I am deficient – a paralyzed
low- level dweller.

The philosopher wants a woman to teach.
I am Maslow's lover. He hates me.

I Misunderstood My Shrink

My shrink told me
to concentrate on my diary ...
He was suggesting relieving stress
through the written word.
But I misunderstood
and thought he said
to concentrate my dairy!

And because I didn't hear him right
I stay up all night
(I know this may sound absurd)
drinking Borden's condensed milk,
eating super thick yogurt
and sharp cheddar cheese.

My bad cholesterol's gone up,
my temper's turned fiery,
but my hair feels like silk
and I'm feeling alert –
plus I've ample yummy choices
to enjoy for dessert.

I haven't written one word
like the wise man suggested
but the edam and goats milk
are fully digested.

I've got havarti on the brain
which keeps me quite sane,
and the calcium in the cheese
is great for my knees.

Though I suffer from agoraphobia
I imagine myself dining at the Waldorf Astoria.
I rarely see the sun but I'm having a lotta fun
and get plenty of vitamin D!

He also said,
"A little culture would be good for you"
implying I should take in a concert or two,
but I get my culture from the yogurt
plus it wards off the stomach flu.

I misunderstood my shrink.
But it turned out much better than you might think.

Painting by Doreen Peri

One good squirrel deserves another - that's what I always say.

the squirrel ate my homework

she comes slowly
in a fur coat
to the flower pot
on the edge of the patio
flicks her tail
up down
left right
and all points
of the compass

then stops

so wildly thrashing
held high and still
in mid-flick

she as seen me
watching her
through the french doors

she waits

judges the threat level
decides to wait me out

we stare at each other
little black eyes
to my green eyes
by my glasses

eventually i give up
turn back
to my chores

a few minutes later
i see
she has made it
to the bowl of dog food
by the door
watch her again
as she grabs one of the
dry nuggets
and scurries back to the

feigning sleep
Peanut, The Greedy
has been watching
the dance
with one eye open

enough is enough
and she jumps off her chair
but the squirrel-sense of danger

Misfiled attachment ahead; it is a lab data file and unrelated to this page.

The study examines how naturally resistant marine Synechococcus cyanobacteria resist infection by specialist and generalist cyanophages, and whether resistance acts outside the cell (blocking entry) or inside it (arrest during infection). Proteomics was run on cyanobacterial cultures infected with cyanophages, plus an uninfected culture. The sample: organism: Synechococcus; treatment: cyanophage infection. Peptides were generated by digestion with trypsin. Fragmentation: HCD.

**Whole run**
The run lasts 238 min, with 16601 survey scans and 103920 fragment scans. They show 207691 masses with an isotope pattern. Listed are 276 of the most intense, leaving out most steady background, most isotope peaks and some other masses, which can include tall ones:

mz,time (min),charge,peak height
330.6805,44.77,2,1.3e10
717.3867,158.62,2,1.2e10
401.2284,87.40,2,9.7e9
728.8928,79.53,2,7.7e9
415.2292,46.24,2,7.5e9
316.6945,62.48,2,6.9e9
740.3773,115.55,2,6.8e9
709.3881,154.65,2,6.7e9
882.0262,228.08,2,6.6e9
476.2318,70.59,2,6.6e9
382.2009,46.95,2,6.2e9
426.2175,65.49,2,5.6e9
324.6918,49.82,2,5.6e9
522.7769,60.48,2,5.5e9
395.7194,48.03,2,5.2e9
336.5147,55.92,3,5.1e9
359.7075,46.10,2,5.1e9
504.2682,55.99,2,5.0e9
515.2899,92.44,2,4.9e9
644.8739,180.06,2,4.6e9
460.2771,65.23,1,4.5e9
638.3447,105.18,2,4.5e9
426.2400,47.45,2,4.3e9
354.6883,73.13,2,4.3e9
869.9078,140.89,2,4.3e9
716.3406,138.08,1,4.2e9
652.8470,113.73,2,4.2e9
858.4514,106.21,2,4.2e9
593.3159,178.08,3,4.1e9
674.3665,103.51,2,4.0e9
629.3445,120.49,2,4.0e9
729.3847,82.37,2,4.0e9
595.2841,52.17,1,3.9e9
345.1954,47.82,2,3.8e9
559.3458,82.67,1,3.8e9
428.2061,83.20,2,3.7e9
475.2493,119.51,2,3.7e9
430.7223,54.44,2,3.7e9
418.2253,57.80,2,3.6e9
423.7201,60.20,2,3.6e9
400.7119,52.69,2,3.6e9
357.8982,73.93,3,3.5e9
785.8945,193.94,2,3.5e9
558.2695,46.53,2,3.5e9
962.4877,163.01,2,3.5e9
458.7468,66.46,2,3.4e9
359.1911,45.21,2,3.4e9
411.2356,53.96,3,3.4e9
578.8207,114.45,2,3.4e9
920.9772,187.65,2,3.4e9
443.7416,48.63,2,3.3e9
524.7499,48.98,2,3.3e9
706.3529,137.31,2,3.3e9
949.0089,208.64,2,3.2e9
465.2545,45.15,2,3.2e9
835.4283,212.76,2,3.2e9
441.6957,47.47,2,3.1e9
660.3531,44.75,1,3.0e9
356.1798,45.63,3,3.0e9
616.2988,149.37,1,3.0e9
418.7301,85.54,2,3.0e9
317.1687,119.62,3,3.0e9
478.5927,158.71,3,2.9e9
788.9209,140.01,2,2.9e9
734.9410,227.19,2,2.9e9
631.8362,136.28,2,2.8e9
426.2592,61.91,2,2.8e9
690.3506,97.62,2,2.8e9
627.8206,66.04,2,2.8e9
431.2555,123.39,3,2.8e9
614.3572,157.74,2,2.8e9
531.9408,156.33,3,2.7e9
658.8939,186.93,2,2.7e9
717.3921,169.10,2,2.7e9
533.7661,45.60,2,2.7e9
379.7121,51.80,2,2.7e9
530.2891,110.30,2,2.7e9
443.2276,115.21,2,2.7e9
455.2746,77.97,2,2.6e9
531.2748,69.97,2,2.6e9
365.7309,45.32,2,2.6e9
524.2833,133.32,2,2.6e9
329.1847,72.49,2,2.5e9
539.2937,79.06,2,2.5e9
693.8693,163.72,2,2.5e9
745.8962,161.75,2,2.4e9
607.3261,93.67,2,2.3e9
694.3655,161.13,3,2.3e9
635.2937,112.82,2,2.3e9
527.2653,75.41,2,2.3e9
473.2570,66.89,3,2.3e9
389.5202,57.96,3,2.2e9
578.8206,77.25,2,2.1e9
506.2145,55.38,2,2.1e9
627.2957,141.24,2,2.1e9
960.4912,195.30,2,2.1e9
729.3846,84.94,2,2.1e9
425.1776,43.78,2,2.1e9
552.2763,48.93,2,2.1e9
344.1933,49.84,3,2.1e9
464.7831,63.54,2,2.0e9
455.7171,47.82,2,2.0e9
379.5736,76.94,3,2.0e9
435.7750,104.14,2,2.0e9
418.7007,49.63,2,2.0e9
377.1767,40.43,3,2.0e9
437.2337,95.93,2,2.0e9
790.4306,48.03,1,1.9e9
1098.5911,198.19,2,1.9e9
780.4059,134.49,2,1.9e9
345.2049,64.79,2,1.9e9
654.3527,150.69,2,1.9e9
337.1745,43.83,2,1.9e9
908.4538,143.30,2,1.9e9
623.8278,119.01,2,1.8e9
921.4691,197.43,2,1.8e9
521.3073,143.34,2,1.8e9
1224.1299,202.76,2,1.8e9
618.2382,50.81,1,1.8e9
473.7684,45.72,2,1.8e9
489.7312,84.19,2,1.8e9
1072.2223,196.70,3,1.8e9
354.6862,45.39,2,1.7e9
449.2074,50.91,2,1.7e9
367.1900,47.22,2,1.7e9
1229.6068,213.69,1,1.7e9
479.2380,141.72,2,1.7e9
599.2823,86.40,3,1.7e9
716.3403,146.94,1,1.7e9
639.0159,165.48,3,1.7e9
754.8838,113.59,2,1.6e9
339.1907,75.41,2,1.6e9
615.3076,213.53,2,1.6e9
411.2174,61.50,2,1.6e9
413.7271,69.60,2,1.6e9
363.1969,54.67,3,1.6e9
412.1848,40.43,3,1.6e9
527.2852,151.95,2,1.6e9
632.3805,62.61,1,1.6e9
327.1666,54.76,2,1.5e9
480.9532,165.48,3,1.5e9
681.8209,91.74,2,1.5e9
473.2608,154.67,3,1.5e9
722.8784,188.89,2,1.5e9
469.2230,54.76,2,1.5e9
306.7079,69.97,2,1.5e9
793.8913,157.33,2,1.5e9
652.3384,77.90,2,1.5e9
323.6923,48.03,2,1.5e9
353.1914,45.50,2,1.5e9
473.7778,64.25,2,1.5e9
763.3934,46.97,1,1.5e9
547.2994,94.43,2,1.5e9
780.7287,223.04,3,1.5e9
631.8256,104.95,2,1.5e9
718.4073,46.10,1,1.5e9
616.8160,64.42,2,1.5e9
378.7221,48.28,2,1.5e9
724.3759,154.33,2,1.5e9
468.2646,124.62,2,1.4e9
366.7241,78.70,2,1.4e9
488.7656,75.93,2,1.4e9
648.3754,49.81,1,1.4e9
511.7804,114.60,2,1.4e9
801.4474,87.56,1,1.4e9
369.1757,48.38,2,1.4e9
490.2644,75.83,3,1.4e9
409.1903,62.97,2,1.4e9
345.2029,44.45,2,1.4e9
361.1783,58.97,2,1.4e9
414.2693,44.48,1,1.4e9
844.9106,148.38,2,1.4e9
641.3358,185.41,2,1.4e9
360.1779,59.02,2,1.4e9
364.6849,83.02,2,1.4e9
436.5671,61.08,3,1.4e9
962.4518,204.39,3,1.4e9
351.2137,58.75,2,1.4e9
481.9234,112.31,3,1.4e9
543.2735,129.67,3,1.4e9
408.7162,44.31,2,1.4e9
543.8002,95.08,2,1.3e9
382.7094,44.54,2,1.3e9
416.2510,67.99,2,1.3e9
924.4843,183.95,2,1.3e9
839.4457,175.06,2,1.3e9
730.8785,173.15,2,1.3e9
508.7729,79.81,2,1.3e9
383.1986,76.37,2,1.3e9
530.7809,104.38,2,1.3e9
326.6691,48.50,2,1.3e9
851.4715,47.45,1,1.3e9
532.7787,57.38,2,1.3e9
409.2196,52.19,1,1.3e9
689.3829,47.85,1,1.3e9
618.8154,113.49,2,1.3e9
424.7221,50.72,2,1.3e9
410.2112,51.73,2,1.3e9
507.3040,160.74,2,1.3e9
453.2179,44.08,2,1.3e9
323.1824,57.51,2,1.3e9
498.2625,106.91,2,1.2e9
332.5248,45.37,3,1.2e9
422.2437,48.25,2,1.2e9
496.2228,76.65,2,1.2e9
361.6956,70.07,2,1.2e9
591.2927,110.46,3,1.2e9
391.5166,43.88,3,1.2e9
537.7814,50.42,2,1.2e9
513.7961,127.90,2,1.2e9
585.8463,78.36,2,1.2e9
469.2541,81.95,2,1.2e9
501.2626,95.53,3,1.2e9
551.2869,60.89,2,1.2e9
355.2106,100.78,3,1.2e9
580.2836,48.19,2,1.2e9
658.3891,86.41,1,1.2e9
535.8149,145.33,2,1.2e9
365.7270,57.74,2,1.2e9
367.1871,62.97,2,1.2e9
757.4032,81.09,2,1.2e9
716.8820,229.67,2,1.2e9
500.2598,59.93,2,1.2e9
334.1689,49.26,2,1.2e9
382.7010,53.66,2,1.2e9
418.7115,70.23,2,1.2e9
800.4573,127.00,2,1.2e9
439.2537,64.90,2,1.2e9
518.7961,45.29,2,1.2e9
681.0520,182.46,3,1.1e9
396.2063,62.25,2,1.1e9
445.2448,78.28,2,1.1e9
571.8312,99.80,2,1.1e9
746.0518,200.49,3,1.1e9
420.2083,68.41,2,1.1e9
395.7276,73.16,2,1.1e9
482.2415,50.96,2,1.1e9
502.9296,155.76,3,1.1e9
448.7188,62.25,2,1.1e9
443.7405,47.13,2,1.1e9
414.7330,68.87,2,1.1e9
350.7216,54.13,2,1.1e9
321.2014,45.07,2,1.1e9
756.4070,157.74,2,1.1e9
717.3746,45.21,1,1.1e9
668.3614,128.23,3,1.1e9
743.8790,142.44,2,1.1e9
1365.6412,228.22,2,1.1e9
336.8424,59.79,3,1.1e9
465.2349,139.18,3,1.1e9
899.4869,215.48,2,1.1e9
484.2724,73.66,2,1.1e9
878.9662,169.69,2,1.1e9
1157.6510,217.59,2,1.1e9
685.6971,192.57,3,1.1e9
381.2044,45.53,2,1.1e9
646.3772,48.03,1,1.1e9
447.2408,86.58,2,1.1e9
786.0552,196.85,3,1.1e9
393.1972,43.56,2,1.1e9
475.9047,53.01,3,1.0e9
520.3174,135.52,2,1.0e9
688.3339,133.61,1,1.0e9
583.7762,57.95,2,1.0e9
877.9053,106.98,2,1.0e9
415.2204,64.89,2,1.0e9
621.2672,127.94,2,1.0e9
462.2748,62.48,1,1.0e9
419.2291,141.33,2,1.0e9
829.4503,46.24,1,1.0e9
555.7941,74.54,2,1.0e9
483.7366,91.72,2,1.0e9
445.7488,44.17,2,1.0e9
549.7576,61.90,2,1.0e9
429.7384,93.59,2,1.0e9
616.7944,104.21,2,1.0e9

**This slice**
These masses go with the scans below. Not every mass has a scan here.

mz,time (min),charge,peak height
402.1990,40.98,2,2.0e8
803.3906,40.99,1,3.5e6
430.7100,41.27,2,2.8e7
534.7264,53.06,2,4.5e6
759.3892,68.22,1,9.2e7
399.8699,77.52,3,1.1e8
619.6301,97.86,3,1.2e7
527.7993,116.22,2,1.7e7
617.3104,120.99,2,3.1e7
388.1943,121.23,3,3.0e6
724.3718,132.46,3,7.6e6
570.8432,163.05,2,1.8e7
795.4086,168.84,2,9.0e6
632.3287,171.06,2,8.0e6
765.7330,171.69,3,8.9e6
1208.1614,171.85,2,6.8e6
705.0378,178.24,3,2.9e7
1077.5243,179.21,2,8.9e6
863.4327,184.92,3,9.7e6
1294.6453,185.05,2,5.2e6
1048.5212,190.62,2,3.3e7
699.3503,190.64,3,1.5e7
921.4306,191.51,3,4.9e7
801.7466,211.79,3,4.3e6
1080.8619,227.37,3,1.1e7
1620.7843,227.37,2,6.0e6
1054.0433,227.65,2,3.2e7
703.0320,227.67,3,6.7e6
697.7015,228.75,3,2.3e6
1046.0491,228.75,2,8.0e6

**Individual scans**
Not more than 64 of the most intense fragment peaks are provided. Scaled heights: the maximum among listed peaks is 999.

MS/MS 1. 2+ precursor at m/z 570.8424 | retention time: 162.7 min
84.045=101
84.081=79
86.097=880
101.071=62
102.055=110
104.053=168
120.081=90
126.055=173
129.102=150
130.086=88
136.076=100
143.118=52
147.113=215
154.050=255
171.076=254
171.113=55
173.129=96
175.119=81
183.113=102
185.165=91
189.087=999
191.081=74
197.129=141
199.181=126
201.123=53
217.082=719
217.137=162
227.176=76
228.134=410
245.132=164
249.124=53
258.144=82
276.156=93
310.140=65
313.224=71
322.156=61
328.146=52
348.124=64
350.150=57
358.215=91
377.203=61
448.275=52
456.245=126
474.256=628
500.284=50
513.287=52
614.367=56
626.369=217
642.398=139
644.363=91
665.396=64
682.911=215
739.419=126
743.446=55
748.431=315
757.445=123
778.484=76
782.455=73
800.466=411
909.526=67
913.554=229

is intact
and she is off the patio
and up a tree
before Peanut can get
even close

from the tree
she swishes her tail
and calls to the dog
hack hack hack hack
it sounds like

arboreal laughter
of the fast
mocking the not fast

Peanut returns
to his chair
and sleeps again

one eye open

Painting by Doreen Peri

Here are two poems by Jane Hirshfield, from her book, published in 1988 by Wesleyan University Press, Of Gravity & Angels.

Hirshfield was born in New York City in 1953. After receiving her B.A. from Princeton University in their first graduating class to include women, she went on to study at the San Francisco Zen Center. Work as a freelance writer, editor, and translator, she has published eight books of poetry, including this one, her seventh. She has also taught at the University of California, Berkeley, University of San Francisco, and as the Elliston Visiting Poet at the University of Cincinnati, as well as at many writers conferences, including Bread Loaf and The Napa Valley Writers Conference and has served as both core and associate faculty in the Bennington Master of Fine Arts Writing Seminars.


The blues' plunge
the oranges edging towards dun
catch the eye - a certain perspective,
a certain weathering of inks.

I think of the Floating World
as the prints themselves,
not the district where they sold:
landscapes, actors, and geisha unmoored,
the paper flimsy and cheap,
be trying the subjects' own quickness